Local councils concerned that too much productive farmland is being converted to forestry are funding a report which they hope will show a way forward.
In September, the Tararua District and Wairoa District mayors wrote to rural provincial councils about developing a collaborative approach to responding to the increase of forestry planting throughout New Zealand and the impacts on communities.
Fourteen councils stretching from Southland to Waitomo have now opted to come on board, with the farming group Beef and Lamb New Zealand and Local Government New Zealand also providing funding support.
Wairoa District Mayor Craig Little said the aim of the work was to present a high-level document on land use issues, which the government could use to inform policy moving forward.
"We've had a lot of councils talking about it, but not doing anything about it, not coming together.
"We need to get our facts straight on what's actually happening out there."
Little said having a clearer picture of the situation would help inform council's views on what changes were needed to ensure that the right balance was struck between allowing trees to be planted and protecting productive farmland.
He said farmers spent a lot of their money on services provided by their communities and sent stock to a nearby freezing works, but "everything from forestry pretty well comes from out of town."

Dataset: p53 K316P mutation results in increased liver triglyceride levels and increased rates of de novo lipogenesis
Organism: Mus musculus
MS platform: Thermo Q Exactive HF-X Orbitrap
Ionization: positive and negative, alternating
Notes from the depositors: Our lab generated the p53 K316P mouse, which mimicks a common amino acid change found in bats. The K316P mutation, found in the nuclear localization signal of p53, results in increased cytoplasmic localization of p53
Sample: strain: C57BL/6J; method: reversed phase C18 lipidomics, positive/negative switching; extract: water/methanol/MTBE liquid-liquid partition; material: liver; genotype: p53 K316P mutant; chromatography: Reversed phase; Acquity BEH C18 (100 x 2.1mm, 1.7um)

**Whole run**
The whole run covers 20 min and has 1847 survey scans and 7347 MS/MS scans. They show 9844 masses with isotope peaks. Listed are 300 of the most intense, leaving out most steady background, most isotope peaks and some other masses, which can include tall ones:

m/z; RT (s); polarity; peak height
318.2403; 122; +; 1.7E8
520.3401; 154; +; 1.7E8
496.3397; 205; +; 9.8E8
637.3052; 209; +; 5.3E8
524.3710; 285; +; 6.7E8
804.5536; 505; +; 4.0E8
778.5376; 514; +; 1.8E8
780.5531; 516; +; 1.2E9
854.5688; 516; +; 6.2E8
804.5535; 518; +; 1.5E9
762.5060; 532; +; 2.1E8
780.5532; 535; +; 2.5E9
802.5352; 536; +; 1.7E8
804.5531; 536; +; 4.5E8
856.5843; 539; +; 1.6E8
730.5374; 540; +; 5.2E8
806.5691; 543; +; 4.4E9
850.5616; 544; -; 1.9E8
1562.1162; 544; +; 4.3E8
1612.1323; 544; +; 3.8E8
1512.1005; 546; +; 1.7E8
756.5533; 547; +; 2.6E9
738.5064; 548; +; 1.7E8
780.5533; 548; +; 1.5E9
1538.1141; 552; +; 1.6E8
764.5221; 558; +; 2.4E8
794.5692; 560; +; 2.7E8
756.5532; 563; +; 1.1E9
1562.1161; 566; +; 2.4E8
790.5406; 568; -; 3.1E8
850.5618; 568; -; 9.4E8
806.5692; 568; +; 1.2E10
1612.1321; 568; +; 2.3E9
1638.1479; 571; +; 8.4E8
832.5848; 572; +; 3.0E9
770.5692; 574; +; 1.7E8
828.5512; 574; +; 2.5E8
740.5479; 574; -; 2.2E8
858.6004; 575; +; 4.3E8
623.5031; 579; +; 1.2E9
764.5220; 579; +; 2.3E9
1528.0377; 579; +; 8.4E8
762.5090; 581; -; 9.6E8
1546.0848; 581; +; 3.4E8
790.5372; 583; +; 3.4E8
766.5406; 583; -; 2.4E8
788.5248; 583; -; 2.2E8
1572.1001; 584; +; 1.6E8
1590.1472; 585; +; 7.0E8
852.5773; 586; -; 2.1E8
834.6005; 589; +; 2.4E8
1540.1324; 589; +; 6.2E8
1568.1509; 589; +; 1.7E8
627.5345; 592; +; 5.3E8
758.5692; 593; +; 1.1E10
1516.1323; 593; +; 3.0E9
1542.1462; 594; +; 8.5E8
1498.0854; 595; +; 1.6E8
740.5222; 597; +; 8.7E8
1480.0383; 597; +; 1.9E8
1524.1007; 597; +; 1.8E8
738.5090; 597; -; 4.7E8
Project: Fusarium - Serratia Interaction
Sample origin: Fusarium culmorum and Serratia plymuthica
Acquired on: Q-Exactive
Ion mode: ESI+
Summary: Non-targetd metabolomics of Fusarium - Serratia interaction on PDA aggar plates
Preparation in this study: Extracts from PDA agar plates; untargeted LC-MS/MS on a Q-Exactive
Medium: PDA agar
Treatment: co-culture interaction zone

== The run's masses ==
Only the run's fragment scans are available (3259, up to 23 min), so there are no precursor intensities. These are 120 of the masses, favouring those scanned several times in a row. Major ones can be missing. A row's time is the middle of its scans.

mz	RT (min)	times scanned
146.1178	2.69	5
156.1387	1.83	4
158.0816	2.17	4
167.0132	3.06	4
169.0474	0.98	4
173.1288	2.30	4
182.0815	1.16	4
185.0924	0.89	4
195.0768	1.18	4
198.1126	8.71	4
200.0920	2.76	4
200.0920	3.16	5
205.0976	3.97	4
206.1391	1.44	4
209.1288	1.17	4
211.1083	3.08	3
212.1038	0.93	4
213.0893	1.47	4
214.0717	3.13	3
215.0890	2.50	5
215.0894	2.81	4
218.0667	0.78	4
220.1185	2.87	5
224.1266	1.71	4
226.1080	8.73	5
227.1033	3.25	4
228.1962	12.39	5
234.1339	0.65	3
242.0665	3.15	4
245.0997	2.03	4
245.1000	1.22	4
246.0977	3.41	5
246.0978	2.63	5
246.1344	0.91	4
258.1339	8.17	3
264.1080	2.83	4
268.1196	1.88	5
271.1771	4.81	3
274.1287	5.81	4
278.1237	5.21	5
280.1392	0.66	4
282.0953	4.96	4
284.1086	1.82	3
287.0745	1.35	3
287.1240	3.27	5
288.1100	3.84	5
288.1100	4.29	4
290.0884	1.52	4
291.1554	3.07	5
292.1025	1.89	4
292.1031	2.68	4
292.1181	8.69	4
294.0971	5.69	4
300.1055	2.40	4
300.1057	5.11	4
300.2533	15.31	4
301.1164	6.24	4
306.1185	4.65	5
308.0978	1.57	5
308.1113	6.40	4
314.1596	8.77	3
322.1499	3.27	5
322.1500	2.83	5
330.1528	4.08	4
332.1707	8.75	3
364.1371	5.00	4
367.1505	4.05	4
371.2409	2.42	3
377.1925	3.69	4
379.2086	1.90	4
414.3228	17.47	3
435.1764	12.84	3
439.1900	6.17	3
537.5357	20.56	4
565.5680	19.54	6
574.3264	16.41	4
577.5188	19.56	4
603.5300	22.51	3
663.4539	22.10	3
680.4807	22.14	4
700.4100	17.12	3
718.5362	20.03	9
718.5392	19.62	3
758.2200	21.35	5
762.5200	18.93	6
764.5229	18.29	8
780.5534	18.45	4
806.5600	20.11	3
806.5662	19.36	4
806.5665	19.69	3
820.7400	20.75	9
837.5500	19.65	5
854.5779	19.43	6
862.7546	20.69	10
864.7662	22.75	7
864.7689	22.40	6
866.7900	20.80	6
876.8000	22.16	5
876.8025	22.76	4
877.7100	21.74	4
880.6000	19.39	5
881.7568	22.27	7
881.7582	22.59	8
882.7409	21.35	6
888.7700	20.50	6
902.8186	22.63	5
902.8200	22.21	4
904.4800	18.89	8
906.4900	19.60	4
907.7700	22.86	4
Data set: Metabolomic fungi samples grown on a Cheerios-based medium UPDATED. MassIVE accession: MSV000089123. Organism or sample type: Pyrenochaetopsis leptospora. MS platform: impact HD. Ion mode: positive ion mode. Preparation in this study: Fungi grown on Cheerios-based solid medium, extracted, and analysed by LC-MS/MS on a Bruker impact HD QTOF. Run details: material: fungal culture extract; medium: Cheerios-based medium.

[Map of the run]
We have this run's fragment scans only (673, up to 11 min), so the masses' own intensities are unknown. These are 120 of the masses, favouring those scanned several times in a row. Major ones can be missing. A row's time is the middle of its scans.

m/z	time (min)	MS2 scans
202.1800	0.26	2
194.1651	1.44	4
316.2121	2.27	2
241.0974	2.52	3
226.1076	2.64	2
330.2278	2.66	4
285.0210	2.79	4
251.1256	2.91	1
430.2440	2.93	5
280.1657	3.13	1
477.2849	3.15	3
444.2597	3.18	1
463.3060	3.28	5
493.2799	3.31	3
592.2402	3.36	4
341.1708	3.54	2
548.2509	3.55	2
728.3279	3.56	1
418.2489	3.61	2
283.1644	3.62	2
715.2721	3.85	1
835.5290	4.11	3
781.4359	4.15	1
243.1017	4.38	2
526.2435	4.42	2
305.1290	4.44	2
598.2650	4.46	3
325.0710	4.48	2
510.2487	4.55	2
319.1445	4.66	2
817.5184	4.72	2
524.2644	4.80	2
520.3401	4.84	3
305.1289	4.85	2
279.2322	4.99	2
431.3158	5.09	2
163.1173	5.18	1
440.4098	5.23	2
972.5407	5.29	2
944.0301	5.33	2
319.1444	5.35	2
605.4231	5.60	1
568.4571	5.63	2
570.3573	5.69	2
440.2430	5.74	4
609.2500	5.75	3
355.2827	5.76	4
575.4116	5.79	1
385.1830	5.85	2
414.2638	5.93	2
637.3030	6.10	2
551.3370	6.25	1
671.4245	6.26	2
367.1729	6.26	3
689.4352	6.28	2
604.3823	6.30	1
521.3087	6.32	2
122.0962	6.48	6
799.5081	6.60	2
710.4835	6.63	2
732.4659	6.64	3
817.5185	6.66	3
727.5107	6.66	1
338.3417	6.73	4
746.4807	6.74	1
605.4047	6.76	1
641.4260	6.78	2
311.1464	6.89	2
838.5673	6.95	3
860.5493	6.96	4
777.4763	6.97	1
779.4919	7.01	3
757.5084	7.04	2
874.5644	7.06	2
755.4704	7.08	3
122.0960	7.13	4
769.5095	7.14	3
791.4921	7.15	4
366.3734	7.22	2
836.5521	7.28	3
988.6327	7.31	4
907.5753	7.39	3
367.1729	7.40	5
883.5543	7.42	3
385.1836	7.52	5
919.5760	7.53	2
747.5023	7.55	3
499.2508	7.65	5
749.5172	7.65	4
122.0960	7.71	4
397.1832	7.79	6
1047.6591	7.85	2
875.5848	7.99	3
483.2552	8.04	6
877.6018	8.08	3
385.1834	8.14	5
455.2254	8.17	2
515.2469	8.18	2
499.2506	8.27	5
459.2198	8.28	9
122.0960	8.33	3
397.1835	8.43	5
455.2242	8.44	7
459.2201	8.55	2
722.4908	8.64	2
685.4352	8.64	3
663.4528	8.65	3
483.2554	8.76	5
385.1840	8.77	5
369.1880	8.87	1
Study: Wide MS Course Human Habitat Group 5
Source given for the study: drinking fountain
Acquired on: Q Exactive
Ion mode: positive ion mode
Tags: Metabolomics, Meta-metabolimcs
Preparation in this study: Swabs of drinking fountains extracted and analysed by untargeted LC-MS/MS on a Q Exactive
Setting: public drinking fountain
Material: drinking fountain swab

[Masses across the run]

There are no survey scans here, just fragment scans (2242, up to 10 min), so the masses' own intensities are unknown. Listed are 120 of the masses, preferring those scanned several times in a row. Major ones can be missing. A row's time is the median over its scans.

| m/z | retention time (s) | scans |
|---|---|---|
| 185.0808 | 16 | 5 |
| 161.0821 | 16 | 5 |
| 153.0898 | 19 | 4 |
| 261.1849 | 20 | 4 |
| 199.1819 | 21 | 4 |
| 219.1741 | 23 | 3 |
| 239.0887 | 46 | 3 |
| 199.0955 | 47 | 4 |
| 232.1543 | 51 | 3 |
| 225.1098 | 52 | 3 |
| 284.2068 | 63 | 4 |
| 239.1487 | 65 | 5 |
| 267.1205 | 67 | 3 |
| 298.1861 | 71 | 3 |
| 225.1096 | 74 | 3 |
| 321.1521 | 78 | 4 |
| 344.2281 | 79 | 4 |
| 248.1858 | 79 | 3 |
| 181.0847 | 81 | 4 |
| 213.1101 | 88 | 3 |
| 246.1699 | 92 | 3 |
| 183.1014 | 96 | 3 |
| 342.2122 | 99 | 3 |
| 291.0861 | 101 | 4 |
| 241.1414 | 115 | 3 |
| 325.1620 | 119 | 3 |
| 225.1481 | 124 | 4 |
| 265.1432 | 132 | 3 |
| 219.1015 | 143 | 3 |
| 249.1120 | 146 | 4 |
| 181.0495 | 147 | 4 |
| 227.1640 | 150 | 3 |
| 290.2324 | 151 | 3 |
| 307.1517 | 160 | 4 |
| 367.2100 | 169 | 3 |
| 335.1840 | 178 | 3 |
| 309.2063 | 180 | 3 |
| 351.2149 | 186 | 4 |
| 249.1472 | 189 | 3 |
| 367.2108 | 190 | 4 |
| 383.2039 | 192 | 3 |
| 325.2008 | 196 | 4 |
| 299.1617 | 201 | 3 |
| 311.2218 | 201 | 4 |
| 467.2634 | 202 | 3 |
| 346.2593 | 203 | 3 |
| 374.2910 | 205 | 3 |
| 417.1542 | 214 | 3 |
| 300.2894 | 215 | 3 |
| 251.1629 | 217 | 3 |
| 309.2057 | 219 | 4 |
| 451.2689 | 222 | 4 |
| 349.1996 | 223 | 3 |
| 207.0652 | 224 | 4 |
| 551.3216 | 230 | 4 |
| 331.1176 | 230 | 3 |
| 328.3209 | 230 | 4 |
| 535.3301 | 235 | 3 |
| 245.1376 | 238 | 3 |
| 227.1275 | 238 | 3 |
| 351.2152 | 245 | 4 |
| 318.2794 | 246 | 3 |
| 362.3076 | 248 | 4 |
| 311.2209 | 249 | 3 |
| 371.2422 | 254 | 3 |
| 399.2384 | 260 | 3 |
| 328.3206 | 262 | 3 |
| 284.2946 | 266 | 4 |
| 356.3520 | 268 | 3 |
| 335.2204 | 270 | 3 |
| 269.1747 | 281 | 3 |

"Wairoa, we've got a freezing works, [it's] our biggest employer, you know, you can't chuck logs through the freezing works... if that closes Wairoa is in real dire straits," he said.
The consultancy, Yule Alexander, had been commissioned to prepare the document. Yule Alexander is co-owned by former Hastings mayor and National MP Lawrence Yule.
Yule said the skyrocketing price of carbon and demand for logs was driving significant land use change.
"Forestry is becoming a real live option for traditional sheep and beef land, and councils and communities are getting worried about that, because it's largely unconstrained," he said.
"There's an opportunity to try and manage this through regulation and good legislation that allows for a more balanced approach to it."
Yule said he hoped to release a green paper before Christmas.
There are also plans for a summit in February, which will bring together different stakeholders including the farming and forestry industry, to try and see if an agreement can be reached.
"We're really just trying to provide a way through that is helpful for the Ministry for Primary Industries and the government, so we can try and get this sorted," Yule said.